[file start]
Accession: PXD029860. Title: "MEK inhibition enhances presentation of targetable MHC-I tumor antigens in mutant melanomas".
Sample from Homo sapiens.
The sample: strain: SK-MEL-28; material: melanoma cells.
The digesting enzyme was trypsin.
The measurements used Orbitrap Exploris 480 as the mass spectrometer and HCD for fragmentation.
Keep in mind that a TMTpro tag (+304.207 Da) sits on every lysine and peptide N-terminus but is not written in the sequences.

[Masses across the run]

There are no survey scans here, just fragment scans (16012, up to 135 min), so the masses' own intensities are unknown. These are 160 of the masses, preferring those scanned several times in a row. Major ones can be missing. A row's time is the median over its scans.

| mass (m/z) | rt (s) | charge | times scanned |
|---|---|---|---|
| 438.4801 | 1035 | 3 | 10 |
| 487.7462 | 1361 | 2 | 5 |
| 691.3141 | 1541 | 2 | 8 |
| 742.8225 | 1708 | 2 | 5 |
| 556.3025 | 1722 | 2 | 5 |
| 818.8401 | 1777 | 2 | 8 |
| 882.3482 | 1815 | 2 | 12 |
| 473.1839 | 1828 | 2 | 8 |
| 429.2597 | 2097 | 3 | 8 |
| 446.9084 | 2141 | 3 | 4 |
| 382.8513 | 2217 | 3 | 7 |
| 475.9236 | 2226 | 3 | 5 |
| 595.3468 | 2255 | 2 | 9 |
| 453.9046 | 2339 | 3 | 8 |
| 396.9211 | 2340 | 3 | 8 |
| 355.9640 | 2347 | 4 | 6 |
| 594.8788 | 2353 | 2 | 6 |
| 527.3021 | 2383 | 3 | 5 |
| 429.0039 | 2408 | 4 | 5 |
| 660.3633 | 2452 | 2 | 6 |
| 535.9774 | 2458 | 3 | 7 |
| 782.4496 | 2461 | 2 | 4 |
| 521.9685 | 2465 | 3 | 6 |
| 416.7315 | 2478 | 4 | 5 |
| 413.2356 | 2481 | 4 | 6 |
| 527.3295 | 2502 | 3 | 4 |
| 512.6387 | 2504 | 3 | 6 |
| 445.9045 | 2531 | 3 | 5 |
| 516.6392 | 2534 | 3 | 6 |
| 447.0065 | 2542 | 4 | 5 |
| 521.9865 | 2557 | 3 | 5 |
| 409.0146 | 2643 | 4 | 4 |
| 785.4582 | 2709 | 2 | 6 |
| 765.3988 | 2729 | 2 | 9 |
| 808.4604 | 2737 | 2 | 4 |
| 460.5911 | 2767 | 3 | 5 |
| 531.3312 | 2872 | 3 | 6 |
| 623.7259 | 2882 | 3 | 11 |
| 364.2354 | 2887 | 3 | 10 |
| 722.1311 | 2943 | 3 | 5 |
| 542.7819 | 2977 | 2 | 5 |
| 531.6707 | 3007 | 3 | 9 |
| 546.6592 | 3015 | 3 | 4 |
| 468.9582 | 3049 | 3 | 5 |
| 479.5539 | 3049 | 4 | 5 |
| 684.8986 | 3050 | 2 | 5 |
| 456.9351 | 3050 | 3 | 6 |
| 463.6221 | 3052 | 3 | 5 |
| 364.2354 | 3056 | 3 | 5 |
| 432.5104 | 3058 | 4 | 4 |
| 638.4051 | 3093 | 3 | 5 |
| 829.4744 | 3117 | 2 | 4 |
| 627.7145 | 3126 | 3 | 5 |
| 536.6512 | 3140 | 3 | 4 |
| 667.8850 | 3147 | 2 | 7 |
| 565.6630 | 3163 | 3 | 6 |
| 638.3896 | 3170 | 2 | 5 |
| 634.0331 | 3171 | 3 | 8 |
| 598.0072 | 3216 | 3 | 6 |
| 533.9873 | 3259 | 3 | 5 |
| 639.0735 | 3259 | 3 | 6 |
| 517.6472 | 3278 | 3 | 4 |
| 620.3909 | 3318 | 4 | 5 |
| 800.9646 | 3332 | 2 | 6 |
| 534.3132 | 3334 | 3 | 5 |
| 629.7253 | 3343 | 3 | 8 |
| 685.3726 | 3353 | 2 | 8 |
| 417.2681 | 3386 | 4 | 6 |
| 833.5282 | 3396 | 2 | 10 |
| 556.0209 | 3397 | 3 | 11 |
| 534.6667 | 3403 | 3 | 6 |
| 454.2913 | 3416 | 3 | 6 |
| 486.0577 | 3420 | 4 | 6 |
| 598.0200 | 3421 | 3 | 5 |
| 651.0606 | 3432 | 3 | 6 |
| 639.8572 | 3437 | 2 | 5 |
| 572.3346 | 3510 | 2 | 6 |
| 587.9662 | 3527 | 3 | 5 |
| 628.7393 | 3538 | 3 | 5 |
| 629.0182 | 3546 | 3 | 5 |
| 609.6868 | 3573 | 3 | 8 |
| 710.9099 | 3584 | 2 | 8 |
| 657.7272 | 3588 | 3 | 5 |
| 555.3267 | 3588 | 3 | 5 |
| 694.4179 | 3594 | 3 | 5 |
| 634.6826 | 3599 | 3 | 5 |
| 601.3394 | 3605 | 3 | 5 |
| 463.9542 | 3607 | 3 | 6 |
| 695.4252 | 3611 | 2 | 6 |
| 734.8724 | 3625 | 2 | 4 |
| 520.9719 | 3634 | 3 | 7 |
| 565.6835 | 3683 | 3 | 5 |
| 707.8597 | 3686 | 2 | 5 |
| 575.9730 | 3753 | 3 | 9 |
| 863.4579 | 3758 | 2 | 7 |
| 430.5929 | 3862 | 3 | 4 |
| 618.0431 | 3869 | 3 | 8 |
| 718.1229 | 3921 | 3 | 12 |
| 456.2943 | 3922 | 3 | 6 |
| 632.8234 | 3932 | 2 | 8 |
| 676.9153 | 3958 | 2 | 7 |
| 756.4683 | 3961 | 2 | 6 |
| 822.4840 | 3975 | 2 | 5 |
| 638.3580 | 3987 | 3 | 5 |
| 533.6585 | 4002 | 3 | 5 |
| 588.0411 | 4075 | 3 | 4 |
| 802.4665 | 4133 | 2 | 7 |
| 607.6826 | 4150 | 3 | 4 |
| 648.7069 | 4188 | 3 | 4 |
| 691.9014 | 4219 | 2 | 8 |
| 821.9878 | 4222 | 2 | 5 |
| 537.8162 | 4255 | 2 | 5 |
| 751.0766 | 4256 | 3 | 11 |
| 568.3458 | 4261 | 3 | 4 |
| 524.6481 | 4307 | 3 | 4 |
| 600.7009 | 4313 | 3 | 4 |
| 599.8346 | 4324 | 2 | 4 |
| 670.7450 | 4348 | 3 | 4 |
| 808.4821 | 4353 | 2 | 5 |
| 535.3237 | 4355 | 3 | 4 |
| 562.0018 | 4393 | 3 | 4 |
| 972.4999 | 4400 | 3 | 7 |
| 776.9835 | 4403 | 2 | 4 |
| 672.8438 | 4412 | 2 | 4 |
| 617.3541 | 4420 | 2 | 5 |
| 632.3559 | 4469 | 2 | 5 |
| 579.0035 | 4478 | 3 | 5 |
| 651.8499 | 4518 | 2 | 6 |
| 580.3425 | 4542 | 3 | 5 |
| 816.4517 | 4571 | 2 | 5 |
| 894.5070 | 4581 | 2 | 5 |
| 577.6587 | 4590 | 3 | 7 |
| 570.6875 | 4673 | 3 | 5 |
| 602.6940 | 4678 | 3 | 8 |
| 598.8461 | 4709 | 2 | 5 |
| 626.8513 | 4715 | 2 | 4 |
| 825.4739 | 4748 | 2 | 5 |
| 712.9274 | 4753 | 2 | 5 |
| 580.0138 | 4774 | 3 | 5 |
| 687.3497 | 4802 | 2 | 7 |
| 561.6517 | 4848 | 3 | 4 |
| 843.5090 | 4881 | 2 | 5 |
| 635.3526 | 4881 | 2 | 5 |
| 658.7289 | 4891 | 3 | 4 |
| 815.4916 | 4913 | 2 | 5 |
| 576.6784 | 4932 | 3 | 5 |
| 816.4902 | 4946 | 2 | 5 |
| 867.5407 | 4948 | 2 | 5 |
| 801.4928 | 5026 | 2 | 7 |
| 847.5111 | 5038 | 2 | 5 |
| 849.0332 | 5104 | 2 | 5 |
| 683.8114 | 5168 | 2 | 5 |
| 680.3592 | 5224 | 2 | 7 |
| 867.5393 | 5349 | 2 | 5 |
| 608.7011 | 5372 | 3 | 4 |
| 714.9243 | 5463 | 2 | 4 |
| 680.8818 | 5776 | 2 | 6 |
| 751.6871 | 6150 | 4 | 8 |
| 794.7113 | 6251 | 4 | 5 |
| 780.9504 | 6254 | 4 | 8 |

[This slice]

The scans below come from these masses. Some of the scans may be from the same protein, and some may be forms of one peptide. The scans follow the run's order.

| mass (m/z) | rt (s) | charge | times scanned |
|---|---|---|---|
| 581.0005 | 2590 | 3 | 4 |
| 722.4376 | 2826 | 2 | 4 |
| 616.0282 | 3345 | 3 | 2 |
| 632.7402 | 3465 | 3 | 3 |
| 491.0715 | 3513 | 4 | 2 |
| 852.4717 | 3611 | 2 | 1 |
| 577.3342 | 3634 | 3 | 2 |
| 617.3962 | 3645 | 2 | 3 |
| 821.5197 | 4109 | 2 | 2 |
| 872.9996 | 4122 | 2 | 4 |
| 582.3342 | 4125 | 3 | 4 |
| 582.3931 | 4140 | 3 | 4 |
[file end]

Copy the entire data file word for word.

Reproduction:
Accession: PXD029860. Title: "MEK inhibition enhances presentation of targetable MHC-I tumor antigens in mutant melanomas".
Sample from Homo sapiens.
The sample: strain: SK-MEL-28; material: melanoma cells.
The digesting enzyme was trypsin.
The measurements used Orbitrap Exploris 480 as the mass spectrometer and HCD for fragmentation.
Keep in mind that a TMTpro tag (+304.207 Da) sits on every lysine and peptide N-terminus but is not written in the sequences.

[Masses across the run]

There are no survey scans here, just fragment scans (16012, up to 135 min), so the masses' own intensities are unknown. These are 160 of the masses, preferring those scanned several times in a row. Major ones can be missing. A row's time is the median over its scans.

| mass (m/z) | rt (s) | charge | times scanned |
|---|---|---|---|
| 438.4801 | 1035 | 3 | 10 |
| 487.7462 | 1361 | 2 | 5 |
| 691.3141 | 1541 | 2 | 8 |
| 742.8225 | 1708 | 2 | 5 |
| 556.3025 | 1722 | 2 | 5 |
| 818.8401 | 1777 | 2 | 8 |
| 882.3482 | 1815 | 2 | 12 |
| 473.1839 | 1828 | 2 | 8 |
| 429.2597 | 2097 | 3 | 8 |
| 446.9084 | 2141 | 3 | 4 |
| 382.8513 | 2217 | 3 | 7 |
| 475.9236 | 2226 | 3 | 5 |
| 595.3468 | 2255 | 2 | 9 |
| 453.9046 | 2339 | 3 | 8 |
| 396.9211 | 2340 | 3 | 8 |
| 355.9640 | 2347 | 4 | 6 |
| 594.8788 | 2353 | 2 | 6 |
| 527.3021 | 2383 | 3 | 5 |
| 429.0039 | 2408 | 4 | 5 |
| 660.3633 | 2452 | 2 | 6 |
| 535.9774 | 2458 | 3 | 7 |
| 782.4496 | 2461 | 2 | 4 |
| 521.9685 | 2465 | 3 | 6 |
| 416.7315 | 2478 | 4 | 5 |
| 413.2356 | 2481 | 4 | 6 |
| 527.3295 | 2502 | 3 | 4 |
| 512.6387 | 2504 | 3 | 6 |
| 445.9045 | 2531 | 3 | 5 |
| 516.6392 | 2534 | 3 | 6 |
| 447.0065 | 2542 | 4 | 5 |
| 521.9865 | 2557 | 3 | 5 |
| 409.0146 | 2643 | 4 | 4 |
| 785.4582 | 2709 | 2 | 6 |
| 765.3988 | 2729 | 2 | 9 |
| 808.4604 | 2737 | 2 | 4 |
| 460.5911 | 2767 | 3 | 5 |
| 531.3312 | 2872 | 3 | 6 |
| 623.7259 | 2882 | 3 | 11 |
| 364.2354 | 2887 | 3 | 10 |
| 722.1311 | 2943 | 3 | 5 |
| 542.7819 | 2977 | 2 | 5 |
| 531.6707 | 3007 | 3 | 9 |
| 546.6592 | 3015 | 3 | 4 |
| 468.9582 | 3049 | 3 | 5 |
| 479.5539 | 3049 | 4 | 5 |
| 684.8986 | 3050 | 2 | 5 |
| 456.9351 | 3050 | 3 | 6 |
| 463.6221 | 3052 | 3 | 5 |
| 364.2354 | 3056 | 3 | 5 |
| 432.5104 | 3058 | 4 | 4 |
| 638.4051 | 3093 | 3 | 5 |
| 829.4744 | 3117 | 2 | 4 |
| 627.7145 | 3126 | 3 | 5 |
| 536.6512 | 3140 | 3 | 4 |
| 667.8850 | 3147 | 2 | 7 |
| 565.6630 | 3163 | 3 | 6 |
| 638.3896 | 3170 | 2 | 5 |
| 634.0331 | 3171 | 3 | 8 |
| 598.0072 | 3216 | 3 | 6 |
| 533.9873 | 3259 | 3 | 5 |
| 639.0735 | 3259 | 3 | 6 |
| 517.6472 | 3278 | 3 | 4 |
| 620.3909 | 3318 | 4 | 5 |
| 800.9646 | 3332 | 2 | 6 |
| 534.3132 | 3334 | 3 | 5 |
| 629.7253 | 3343 | 3 | 8 |
| 685.3726 | 3353 | 2 | 8 |
| 417.2681 | 3386 | 4 | 6 |
| 833.5282 | 3396 | 2 | 10 |
| 556.0209 | 3397 | 3 | 11 |
| 534.6667 | 3403 | 3 | 6 |
| 454.2913 | 3416 | 3 | 6 |
| 486.0577 | 3420 | 4 | 6 |
| 598.0200 | 3421 | 3 | 5 |
| 651.0606 | 3432 | 3 | 6 |
| 639.8572 | 3437 | 2 | 5 |
| 572.3346 | 3510 | 2 | 6 |
| 587.9662 | 3527 | 3 | 5 |
| 628.7393 | 3538 | 3 | 5 |
| 629.0182 | 3546 | 3 | 5 |
| 609.6868 | 3573 | 3 | 8 |
| 710.9099 | 3584 | 2 | 8 |
| 657.7272 | 3588 | 3 | 5 |
| 555.3267 | 3588 | 3 | 5 |
| 694.4179 | 3594 | 3 | 5 |
| 634.6826 | 3599 | 3 | 5 |
| 601.3394 | 3605 | 3 | 5 |
| 463.9542 | 3607 | 3 | 6 |
| 695.4252 | 3611 | 2 | 6 |
| 734.8724 | 3625 | 2 | 4 |
| 520.9719 | 3634 | 3 | 7 |
| 565.6835 | 3683 | 3 | 5 |
| 707.8597 | 3686 | 2 | 5 |
| 575.9730 | 3753 | 3 | 9 |
| 863.4579 | 3758 | 2 | 7 |
| 430.5929 | 3862 | 3 | 4 |
| 618.0431 | 3869 | 3 | 8 |
| 718.1229 | 3921 | 3 | 12 |
| 456.2943 | 3922 | 3 | 6 |
| 632.8234 | 3932 | 2 | 8 |
| 676.9153 | 3958 | 2 | 7 |
| 756.4683 | 3961 | 2 | 6 |
| 822.4840 | 3975 | 2 | 5 |
| 638.3580 | 3987 | 3 | 5 |
| 533.6585 | 4002 | 3 | 5 |
| 588.0411 | 4075 | 3 | 4 |
| 802.4665 | 4133 | 2 | 7 |
| 607.6826 | 4150 | 3 | 4 |
| 648.7069 | 4188 | 3 | 4 |
| 691.9014 | 4219 | 2 | 8 |
| 821.9878 | 4222 | 2 | 5 |
| 537.8162 | 4255 | 2 | 5 |
| 751.0766 | 4256 | 3 | 11 |
| 568.3458 | 4261 | 3 | 4 |
| 524.6481 | 4307 | 3 | 4 |
| 600.7009 | 4313 | 3 | 4 |
| 599.8346 | 4324 | 2 | 4 |
| 670.7450 | 4348 | 3 | 4 |
| 808.4821 | 4353 | 2 | 5 |
| 535.3237 | 4355 | 3 | 4 |
| 562.0018 | 4393 | 3 | 4 |
| 972.4999 | 4400 | 3 | 7 |
| 776.9835 | 4403 | 2 | 4 |
| 672.8438 | 4412 | 2 | 4 |
| 617.3541 | 4420 | 2 | 5 |
| 632.3559 | 4469 | 2 | 5 |
| 579.0035 | 4478 | 3 | 5 |
| 651.8499 | 4518 | 2 | 6 |
| 580.3425 | 4542 | 3 | 5 |
| 816.4517 | 4571 | 2 | 5 |
| 894.5070 | 4581 | 2 | 5 |
| 577.6587 | 4590 | 3 | 7 |
| 570.6875 | 4673 | 3 | 5 |
| 602.6940 | 4678 | 3 | 8 |
| 598.8461 | 4709 | 2 | 5 |
| 626.8513 | 4715 | 2 | 4 |
| 825.4739 | 4748 | 2 | 5 |
| 712.9274 | 4753 | 2 | 5 |
| 580.0138 | 4774 | 3 | 5 |
| 687.3497 | 4802 | 2 | 7 |
| 561.6517 | 4848 | 3 | 4 |
| 843.5090 | 4881 | 2 | 5 |
| 635.3526 | 4881 | 2 | 5 |
| 658.7289 | 4891 | 3 | 4 |
| 815.4916 | 4913 | 2 | 5 |
| 576.6784 | 4932 | 3 | 5 |
| 816.4902 | 4946 | 2 | 5 |
| 867.5407 | 4948 | 2 | 5 |
| 801.4928 | 5026 | 2 | 7 |
| 847.5111 | 5038 | 2 | 5 |
| 849.0332 | 5104 | 2 | 5 |
| 683.8114 | 5168 | 2 | 5 |
| 680.3592 | 5224 | 2 | 7 |
| 867.5393 | 5349 | 2 | 5 |
| 608.7011 | 5372 | 3 | 4 |
| 714.9243 | 5463 | 2 | 4 |
| 680.8818 | 5776 | 2 | 6 |
| 751.6871 | 6150 | 4 | 8 |
| 794.7113 | 6251 | 4 | 5 |
| 780.9504 | 6254 | 4 | 8 |

[This slice]

The scans below come from these masses. Some of the scans may be from the same protein, and some may be forms of one peptide. The scans follow the run's order.

| mass (m/z) | rt (s) | charge | times scanned |
|---|---|---|---|
| 581.0005 | 2590 | 3 | 4 |
| 722.4376 | 2826 | 2 | 4 |
| 616.0282 | 3345 | 3 | 2 |
| 632.7402 | 3465 | 3 | 3 |
| 491.0715 | 3513 | 4 | 2 |
| 852.4717 | 3611 | 2 | 1 |
| 577.3342 | 3634 | 3 | 2 |
| 617.3962 | 3645 | 2 | 3 |
| 821.5197 | 4109 | 2 | 2 |
| 872.9996 | 4122 | 2 | 4 |
| 582.3342 | 4125 | 3 | 4 |
| 582.3931 | 4140 | 3 | 4 |